International Surfers take over the podium at the North Shore in the 2020 Volcom Pipe Pro

Hello, CHS. I am a 2019 grad of CHS and I am currently taking a gap year before attending Boston University this fall. I will study finance and computer science and I will be on the swim team competing for BU. Currently, I am spending a couple of months on the north shore of Oahu doing an internship at Sunset Beach Christian Church with a focus on children’s ministry. Recently, there was a world-class surf event, the Volcom Pipe Pro (VPP), which I was able to shoot and report on for the Wolfpacket.

The 11th edition of the Volcom Pipe Pro kicked off on Jan. 29th, 2020, at the famed surf break, The Banzai Pipeline, on the north shore of Oahu. Every winter, the world’s top surfing talent floods the North Shore from late October to April to surf these amazing waves. There is a reason why the stretch of beach that Pipeline lies on is called “The Seven-Mile Miracle.” These beaches, from spots such as Waimea Bay
(where big swells can top out at 40+ feet), Log Cabins, Off the Wall, Backdoor, Pipeline, and Sunset Beach, are the proving grounds for surfers around the world trying to make a name for themselves.

The Volcom Pipe Pro event is held on the Qualifying Series (QS) tour for surfers hoping to make the Championship Tour (CT). This year, the event was upgraded from a QS 3,000 to a 5,000-point QS event, making it more lucrative for the best surfers. At the end of the season, the top 10 surfers with the most points on the QS tour are able to move up to the CT. The event is held on any 4 days during the 13-day waiting period to allow for the most favorable conditions.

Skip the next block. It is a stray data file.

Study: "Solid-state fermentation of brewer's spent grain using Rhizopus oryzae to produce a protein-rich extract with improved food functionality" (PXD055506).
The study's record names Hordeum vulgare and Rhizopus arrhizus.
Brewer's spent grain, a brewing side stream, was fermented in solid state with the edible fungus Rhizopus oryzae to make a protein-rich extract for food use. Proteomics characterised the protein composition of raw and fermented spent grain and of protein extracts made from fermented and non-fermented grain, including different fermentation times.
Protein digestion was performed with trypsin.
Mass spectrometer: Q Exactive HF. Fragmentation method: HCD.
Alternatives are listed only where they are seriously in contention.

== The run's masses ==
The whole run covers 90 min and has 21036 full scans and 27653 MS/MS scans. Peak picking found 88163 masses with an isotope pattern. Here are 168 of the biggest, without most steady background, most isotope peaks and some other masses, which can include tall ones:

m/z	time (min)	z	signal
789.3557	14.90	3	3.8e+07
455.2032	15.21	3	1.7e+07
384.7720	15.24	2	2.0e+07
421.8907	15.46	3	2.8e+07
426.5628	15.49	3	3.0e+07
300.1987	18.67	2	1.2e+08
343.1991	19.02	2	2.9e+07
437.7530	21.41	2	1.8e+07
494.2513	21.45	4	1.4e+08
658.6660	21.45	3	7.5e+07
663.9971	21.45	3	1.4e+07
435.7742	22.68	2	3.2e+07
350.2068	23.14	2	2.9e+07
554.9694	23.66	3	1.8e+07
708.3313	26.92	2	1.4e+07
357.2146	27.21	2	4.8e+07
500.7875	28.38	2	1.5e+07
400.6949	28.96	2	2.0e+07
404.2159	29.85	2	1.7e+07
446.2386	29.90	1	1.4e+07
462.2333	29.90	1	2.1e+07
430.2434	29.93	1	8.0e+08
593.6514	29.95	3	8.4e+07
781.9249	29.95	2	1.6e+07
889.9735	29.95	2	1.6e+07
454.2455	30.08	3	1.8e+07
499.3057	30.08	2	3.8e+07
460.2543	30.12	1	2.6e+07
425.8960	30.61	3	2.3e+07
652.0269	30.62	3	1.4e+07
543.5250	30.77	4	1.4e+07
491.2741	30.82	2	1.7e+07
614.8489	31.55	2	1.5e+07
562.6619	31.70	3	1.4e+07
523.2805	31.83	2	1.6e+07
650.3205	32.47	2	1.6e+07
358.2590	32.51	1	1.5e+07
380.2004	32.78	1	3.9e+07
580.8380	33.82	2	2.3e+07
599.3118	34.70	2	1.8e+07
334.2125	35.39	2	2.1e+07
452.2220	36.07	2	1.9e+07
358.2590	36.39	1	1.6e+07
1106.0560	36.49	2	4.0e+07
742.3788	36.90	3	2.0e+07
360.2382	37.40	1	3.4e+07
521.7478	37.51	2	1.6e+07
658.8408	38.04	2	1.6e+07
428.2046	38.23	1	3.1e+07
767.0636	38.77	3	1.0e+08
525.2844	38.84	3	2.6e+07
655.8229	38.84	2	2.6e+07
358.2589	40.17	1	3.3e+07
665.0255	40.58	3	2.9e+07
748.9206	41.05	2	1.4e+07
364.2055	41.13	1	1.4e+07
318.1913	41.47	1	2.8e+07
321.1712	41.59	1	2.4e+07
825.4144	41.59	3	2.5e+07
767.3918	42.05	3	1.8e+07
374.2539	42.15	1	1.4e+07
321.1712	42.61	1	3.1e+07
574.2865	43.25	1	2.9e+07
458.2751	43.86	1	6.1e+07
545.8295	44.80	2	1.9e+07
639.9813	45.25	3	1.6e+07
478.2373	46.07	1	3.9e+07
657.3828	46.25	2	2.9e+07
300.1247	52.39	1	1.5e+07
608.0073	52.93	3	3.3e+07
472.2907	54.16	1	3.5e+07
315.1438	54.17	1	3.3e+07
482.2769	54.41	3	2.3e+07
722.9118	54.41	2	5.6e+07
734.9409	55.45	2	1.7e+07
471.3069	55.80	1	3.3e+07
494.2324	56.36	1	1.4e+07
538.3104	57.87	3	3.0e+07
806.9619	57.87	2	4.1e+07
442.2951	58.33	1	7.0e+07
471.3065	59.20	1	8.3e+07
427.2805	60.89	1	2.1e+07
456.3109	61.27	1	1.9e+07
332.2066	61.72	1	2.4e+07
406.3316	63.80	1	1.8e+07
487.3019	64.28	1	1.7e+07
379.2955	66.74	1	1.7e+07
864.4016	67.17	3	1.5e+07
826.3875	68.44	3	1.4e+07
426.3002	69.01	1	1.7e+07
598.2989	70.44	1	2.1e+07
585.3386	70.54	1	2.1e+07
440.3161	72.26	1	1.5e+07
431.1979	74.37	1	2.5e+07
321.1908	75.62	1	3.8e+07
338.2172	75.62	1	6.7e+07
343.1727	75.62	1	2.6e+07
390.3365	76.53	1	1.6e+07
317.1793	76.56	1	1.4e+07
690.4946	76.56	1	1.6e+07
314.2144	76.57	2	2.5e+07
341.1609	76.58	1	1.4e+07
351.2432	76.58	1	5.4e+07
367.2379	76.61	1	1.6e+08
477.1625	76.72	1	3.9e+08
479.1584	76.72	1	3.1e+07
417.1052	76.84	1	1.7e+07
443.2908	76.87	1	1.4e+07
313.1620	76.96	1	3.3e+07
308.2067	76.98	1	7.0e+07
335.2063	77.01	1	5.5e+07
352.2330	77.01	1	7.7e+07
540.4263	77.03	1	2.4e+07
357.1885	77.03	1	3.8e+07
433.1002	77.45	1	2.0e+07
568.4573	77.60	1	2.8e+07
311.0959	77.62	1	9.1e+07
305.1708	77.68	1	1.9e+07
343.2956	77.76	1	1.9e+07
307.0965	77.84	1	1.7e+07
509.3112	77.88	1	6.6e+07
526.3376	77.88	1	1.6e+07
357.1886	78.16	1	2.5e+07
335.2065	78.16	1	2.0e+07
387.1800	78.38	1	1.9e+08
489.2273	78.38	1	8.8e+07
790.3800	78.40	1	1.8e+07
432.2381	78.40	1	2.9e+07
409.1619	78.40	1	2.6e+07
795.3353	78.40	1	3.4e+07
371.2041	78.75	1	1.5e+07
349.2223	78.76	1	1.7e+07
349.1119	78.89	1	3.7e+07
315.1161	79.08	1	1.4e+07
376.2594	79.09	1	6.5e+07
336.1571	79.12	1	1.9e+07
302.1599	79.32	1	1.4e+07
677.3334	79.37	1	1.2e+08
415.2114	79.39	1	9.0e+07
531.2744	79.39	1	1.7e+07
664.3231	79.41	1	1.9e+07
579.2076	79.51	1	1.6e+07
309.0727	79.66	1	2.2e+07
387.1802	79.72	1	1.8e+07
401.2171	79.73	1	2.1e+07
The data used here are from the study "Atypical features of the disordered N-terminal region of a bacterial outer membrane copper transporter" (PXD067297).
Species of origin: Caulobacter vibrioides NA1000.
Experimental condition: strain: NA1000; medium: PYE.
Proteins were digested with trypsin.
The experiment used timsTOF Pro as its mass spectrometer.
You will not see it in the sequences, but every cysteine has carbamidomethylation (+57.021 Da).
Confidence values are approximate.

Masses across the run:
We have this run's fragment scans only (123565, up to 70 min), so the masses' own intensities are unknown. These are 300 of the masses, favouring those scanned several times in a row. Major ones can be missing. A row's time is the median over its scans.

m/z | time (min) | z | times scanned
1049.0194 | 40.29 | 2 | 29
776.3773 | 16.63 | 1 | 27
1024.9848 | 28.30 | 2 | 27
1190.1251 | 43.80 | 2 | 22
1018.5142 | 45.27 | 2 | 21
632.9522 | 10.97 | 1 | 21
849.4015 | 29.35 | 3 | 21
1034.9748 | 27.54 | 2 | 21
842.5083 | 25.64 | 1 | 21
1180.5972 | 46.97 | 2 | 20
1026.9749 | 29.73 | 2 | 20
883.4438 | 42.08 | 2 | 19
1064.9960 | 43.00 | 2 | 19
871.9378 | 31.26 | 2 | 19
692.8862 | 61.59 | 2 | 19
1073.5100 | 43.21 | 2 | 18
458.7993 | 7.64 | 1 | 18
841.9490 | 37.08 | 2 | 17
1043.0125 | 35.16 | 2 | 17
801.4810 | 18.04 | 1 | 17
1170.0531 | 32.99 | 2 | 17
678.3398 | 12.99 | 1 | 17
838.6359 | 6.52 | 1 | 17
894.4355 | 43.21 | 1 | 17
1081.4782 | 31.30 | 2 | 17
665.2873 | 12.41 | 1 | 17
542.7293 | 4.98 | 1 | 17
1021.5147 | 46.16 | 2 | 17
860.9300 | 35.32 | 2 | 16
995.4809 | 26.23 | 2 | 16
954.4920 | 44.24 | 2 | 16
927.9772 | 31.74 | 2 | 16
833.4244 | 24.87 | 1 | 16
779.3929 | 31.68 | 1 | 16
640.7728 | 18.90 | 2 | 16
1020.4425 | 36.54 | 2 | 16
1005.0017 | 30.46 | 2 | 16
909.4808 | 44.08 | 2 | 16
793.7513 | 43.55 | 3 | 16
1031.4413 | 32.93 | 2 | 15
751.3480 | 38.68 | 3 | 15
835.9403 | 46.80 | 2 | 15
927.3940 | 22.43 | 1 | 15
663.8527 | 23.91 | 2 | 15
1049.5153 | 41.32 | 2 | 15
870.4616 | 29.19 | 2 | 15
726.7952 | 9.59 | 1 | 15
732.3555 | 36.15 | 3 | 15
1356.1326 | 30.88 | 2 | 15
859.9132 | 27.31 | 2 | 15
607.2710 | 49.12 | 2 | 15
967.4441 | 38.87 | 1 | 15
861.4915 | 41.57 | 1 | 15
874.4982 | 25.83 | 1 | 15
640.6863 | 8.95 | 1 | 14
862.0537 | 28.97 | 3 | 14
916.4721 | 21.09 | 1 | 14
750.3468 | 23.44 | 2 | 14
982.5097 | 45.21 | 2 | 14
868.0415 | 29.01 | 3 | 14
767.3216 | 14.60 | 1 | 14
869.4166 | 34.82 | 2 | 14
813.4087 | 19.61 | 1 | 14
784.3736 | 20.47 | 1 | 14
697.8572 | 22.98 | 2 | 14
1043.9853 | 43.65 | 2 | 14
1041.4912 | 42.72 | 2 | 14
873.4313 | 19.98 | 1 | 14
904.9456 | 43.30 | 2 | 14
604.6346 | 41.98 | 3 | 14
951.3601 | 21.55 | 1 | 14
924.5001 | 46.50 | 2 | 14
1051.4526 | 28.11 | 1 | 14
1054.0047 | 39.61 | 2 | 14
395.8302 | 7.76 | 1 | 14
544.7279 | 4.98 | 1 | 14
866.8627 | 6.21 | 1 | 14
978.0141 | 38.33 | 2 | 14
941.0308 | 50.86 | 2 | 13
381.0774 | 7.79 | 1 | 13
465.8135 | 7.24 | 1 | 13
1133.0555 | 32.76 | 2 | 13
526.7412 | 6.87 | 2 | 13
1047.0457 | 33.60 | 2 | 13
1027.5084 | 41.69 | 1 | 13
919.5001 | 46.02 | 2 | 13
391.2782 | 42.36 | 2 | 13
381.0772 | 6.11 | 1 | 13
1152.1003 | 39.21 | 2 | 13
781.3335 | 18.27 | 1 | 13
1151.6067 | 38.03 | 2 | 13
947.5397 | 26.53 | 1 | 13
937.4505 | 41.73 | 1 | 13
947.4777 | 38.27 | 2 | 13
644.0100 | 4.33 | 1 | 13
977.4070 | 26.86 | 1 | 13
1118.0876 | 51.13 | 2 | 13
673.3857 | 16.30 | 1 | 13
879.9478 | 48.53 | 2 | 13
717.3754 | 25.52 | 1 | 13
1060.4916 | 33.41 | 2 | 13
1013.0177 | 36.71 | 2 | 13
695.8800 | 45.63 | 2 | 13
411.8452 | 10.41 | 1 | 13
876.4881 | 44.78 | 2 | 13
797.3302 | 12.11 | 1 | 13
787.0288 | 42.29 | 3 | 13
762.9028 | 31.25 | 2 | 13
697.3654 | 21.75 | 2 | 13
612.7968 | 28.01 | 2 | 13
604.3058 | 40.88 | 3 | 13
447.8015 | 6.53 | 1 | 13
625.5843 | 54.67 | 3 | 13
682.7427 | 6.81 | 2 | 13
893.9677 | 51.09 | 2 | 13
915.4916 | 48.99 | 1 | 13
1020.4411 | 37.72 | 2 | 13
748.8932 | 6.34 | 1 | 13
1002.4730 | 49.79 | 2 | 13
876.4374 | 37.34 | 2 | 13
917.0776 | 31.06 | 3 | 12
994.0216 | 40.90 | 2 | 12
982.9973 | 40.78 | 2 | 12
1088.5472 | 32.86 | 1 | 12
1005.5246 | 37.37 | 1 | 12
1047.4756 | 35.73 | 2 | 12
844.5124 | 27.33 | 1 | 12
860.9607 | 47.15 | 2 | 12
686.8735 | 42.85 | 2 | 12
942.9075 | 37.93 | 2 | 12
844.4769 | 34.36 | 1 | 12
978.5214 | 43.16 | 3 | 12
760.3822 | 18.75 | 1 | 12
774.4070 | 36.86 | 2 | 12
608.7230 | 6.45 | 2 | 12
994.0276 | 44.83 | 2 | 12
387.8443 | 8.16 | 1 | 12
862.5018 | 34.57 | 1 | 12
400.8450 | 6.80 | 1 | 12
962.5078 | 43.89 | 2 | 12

This year the event was comprised of 144 surfers all competing for their share of a $100,000 prize pool. Some notable names competing include Reef Hazelwood (2019 VPP 3rd place finisher), Jack Robinson (last year’s winner), Nathan Florence (brother of 2016 world champion John John Florence), John John Florence (4x Volcom Pipe Pro champion), and Jamie O’Brian (2010 VPP winner), just to name a few. With this summer being the first time that surfing is held in the Olympics, I sat down with Reef Hazelwood to get his opinion on it.

“I’m really looking forward to [the Olympics], as it’s a way to see all these different elite athletes and to be a part of it all,” Reef said.

The event began on the morning of Jan. 29, 2020 in perfect conditions with the top athletes getting byes into the later rounds. One highlight from the first day came from North Shore resident Eala Stewart who had a beautiful, deep tube ride which garnered him an 8.93 out a possible 10.

“I’m over the moon right now; I’m really stoked that that wave came to me,” Eala said in an interview afterward.

The contest continued the following days with conditions gradually deteriorating until the fourth and final day. With a weakening swell and unfavorable winds, the start was delayed a few hours as organizers were assesing whether to run the event or not. At 9:30 a.m., the contest was given the green light to send the quarterfinal heats into the water. The quarter and semifinal heats came and went, with some notable names being knocked out, including Jack Robinson. In the end, the Brazilians dominated the final heat as Joao Chianca and Yago Dora claimed second and third, respectively. Local favorite from the north shore, Seth Moniz, came in fourth. It was Wiggolly Dantas, who could barely hold back tears during the awards show, that ultimately collected the $15,000 and the QS 5,000 series points.